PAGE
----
Visibility and citations are the two factors that really matter to academics and researchers, especially when they are publishing in the Open Access model. According to many reports and analyses, OA helps to gain greater visibility and higher citation counts. But how do you measure the impact of Open Access on these factors? It is not easy, but there are tools on the Internet that can help to determine, more or less, the visibility of a specific book or article.
Last week I have published a post about visibility and citations in Open Access. The post was referring to the results of two separate reports related to the subject. As the question of visibility and citations in OA journals and books remains valid, being a subject of intense debate in scientific community, the issue is worth exploring.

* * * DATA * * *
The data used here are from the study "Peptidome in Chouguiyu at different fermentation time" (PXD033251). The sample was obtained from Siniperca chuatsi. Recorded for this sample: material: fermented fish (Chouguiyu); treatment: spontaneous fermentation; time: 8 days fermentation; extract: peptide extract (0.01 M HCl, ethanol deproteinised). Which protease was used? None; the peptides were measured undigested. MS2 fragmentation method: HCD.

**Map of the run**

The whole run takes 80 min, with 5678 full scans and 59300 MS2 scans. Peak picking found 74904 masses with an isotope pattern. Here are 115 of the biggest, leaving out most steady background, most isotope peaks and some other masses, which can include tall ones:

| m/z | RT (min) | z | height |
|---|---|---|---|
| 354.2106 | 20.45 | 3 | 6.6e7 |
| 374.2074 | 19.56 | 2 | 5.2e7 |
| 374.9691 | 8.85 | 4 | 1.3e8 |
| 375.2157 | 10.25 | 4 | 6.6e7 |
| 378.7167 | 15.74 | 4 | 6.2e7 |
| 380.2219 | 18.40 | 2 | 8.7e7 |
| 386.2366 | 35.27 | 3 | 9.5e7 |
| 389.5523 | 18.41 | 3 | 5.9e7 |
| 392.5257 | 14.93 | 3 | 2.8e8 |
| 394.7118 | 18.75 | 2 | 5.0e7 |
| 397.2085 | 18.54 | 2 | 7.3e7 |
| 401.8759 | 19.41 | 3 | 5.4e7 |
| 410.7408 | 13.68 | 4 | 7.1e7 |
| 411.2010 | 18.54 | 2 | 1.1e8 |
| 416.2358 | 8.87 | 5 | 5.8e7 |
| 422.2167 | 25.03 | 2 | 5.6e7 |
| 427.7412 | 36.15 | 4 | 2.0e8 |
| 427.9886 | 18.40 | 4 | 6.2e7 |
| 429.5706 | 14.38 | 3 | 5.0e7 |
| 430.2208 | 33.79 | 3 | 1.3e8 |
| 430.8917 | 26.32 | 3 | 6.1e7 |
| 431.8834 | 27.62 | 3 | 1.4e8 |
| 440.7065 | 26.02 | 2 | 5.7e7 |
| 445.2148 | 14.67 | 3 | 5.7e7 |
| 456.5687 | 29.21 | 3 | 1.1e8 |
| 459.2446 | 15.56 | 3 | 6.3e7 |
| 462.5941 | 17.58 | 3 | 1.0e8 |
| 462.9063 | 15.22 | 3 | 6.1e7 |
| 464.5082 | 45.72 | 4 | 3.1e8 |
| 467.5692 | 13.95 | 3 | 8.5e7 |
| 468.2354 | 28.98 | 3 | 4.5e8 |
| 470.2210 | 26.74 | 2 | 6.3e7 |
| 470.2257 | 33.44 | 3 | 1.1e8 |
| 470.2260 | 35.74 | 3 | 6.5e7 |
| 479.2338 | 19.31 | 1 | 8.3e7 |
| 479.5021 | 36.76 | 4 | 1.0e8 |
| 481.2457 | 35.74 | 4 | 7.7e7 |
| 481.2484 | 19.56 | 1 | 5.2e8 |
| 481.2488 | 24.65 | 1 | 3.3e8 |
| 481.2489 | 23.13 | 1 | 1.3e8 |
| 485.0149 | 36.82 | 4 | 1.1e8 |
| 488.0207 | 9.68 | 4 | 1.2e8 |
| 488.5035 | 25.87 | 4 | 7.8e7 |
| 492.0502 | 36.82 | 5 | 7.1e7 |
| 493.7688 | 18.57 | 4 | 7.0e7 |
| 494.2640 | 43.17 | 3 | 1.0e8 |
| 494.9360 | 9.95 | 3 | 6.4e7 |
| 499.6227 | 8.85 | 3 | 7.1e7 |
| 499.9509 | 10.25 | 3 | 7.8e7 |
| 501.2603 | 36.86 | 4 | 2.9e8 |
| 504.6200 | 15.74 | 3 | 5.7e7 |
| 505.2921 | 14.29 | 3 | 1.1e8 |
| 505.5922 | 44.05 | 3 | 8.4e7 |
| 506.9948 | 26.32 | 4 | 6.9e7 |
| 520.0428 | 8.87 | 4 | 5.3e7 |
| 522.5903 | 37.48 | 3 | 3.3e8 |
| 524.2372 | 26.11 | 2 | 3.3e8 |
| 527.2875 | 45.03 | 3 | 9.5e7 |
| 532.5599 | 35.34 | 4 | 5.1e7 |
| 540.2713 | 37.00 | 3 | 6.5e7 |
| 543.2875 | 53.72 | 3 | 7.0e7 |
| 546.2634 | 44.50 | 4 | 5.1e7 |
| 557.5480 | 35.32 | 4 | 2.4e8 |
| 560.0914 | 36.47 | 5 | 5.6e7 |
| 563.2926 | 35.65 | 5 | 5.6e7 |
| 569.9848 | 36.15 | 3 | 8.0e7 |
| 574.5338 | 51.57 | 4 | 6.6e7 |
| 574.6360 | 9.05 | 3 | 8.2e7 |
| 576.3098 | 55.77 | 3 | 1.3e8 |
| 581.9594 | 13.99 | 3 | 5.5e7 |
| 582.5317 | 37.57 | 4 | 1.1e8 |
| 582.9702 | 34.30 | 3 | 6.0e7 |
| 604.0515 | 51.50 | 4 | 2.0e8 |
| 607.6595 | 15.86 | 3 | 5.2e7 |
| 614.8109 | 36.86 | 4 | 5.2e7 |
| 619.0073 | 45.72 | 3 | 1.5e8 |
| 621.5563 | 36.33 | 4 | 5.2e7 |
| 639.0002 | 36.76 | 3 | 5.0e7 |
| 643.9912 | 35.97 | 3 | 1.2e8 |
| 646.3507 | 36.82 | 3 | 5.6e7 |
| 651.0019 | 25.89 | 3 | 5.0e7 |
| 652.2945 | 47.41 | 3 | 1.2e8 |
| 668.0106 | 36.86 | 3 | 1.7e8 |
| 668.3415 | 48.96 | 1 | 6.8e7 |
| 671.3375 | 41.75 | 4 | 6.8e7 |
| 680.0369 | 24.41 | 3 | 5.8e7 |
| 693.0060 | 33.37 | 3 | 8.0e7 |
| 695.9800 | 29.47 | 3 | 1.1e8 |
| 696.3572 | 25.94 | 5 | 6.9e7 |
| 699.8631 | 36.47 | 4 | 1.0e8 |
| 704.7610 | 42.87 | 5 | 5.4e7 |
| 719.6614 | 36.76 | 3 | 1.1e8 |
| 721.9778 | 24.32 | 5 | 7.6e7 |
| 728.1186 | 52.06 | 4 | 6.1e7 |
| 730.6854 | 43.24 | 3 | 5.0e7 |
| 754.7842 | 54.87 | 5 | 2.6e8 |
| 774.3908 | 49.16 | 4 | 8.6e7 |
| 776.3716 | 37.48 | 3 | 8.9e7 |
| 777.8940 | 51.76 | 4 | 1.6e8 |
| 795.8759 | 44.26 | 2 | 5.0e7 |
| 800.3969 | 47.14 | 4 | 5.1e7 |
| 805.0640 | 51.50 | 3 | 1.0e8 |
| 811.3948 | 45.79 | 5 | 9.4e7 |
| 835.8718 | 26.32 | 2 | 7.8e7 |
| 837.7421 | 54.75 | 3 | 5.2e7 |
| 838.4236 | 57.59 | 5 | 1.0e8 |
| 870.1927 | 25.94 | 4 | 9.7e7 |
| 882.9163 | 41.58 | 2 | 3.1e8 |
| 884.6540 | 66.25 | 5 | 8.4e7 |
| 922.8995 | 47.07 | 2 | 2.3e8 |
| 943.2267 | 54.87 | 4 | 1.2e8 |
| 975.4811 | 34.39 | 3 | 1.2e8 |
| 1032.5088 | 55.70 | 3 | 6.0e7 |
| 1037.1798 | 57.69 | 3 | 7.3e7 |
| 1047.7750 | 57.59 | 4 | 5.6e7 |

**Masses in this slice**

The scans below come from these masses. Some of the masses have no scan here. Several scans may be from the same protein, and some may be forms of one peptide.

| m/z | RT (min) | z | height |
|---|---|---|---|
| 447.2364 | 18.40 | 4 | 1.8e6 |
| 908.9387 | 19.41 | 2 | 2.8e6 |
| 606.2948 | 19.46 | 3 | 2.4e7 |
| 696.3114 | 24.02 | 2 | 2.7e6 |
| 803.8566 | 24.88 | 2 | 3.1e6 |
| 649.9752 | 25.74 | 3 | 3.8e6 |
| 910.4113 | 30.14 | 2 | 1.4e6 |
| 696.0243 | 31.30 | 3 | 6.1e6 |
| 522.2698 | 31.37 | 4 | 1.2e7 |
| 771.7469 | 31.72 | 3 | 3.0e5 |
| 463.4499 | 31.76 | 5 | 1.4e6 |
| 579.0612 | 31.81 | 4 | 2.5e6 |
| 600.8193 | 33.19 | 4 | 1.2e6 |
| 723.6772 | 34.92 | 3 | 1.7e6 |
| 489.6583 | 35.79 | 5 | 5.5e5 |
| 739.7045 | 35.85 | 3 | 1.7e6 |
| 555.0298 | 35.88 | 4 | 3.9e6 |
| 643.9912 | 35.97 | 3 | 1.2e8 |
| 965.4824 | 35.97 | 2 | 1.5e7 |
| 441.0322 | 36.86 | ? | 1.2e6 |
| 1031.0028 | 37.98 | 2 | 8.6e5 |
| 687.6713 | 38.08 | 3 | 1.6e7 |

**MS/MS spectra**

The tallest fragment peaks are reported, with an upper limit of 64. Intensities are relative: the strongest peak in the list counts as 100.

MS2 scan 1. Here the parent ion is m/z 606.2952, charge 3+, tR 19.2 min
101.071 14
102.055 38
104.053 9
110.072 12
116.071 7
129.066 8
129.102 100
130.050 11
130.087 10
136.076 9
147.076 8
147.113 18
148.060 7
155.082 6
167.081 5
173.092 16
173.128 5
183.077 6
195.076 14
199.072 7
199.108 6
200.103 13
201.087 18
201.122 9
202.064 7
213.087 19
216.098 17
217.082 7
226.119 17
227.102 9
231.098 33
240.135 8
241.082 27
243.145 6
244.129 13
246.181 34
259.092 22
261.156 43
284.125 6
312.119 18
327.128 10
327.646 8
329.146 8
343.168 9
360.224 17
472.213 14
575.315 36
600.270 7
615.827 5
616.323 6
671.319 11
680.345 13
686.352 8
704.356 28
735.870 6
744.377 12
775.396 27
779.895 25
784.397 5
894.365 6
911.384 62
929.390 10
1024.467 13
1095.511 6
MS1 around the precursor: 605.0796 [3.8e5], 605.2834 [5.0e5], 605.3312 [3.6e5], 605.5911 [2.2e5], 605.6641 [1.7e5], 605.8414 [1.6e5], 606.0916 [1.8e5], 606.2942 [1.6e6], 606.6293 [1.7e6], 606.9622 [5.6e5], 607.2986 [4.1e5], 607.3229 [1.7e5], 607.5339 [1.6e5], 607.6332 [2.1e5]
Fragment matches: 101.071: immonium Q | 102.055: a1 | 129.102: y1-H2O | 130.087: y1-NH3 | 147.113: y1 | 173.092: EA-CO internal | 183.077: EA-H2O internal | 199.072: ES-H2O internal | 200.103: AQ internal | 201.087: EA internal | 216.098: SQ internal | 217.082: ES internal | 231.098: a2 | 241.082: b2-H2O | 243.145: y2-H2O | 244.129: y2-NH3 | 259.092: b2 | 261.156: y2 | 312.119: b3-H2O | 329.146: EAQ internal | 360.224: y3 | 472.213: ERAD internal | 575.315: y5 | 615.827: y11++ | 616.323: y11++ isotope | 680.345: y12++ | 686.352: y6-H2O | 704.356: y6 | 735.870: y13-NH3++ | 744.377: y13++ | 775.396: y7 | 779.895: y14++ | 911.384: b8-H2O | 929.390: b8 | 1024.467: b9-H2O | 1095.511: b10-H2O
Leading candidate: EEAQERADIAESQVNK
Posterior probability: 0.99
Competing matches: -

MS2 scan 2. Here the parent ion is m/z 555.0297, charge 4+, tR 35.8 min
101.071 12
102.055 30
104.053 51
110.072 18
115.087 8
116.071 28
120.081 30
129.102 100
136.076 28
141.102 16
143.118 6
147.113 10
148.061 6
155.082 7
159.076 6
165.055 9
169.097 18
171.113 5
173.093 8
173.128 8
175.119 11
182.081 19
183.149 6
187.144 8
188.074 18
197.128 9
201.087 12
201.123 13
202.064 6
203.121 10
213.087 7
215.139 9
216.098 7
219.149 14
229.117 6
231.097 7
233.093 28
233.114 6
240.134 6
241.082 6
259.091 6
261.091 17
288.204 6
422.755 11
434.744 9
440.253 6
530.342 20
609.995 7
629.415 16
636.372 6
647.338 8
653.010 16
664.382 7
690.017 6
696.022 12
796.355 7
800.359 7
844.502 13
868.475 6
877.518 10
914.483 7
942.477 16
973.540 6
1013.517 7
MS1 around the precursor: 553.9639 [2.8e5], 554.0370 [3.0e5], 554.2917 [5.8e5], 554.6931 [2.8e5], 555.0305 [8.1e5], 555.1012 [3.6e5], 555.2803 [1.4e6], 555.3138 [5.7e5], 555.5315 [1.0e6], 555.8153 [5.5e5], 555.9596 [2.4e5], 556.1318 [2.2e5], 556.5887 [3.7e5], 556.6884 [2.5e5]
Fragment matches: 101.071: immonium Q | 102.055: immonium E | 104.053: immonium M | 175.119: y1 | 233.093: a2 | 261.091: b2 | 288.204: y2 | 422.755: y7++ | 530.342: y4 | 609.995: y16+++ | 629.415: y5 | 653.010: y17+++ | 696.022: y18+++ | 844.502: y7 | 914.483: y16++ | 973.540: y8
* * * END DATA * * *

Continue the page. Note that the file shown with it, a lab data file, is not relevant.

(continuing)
Open Access increases visibility; this is a well-known fact resulting from the very essence of this publishing model. Because all OA articles and books are freely available in the internet and anyone may read them, their visibility is rather high. Yet, does the visibility results in higher level of citation, which is extremely important for researchers, who decide to publish in this model?
The validity of the Open Access model is constantly being debated when it comes to scientific publishing. Many researchers are still uncertain whether to publish in this model or not. What are then the benefits of publishing in Open Access? We should take a closer look at this question, especially now, when publishing in this model is becoming increasingly popular and accepted by the scientific community.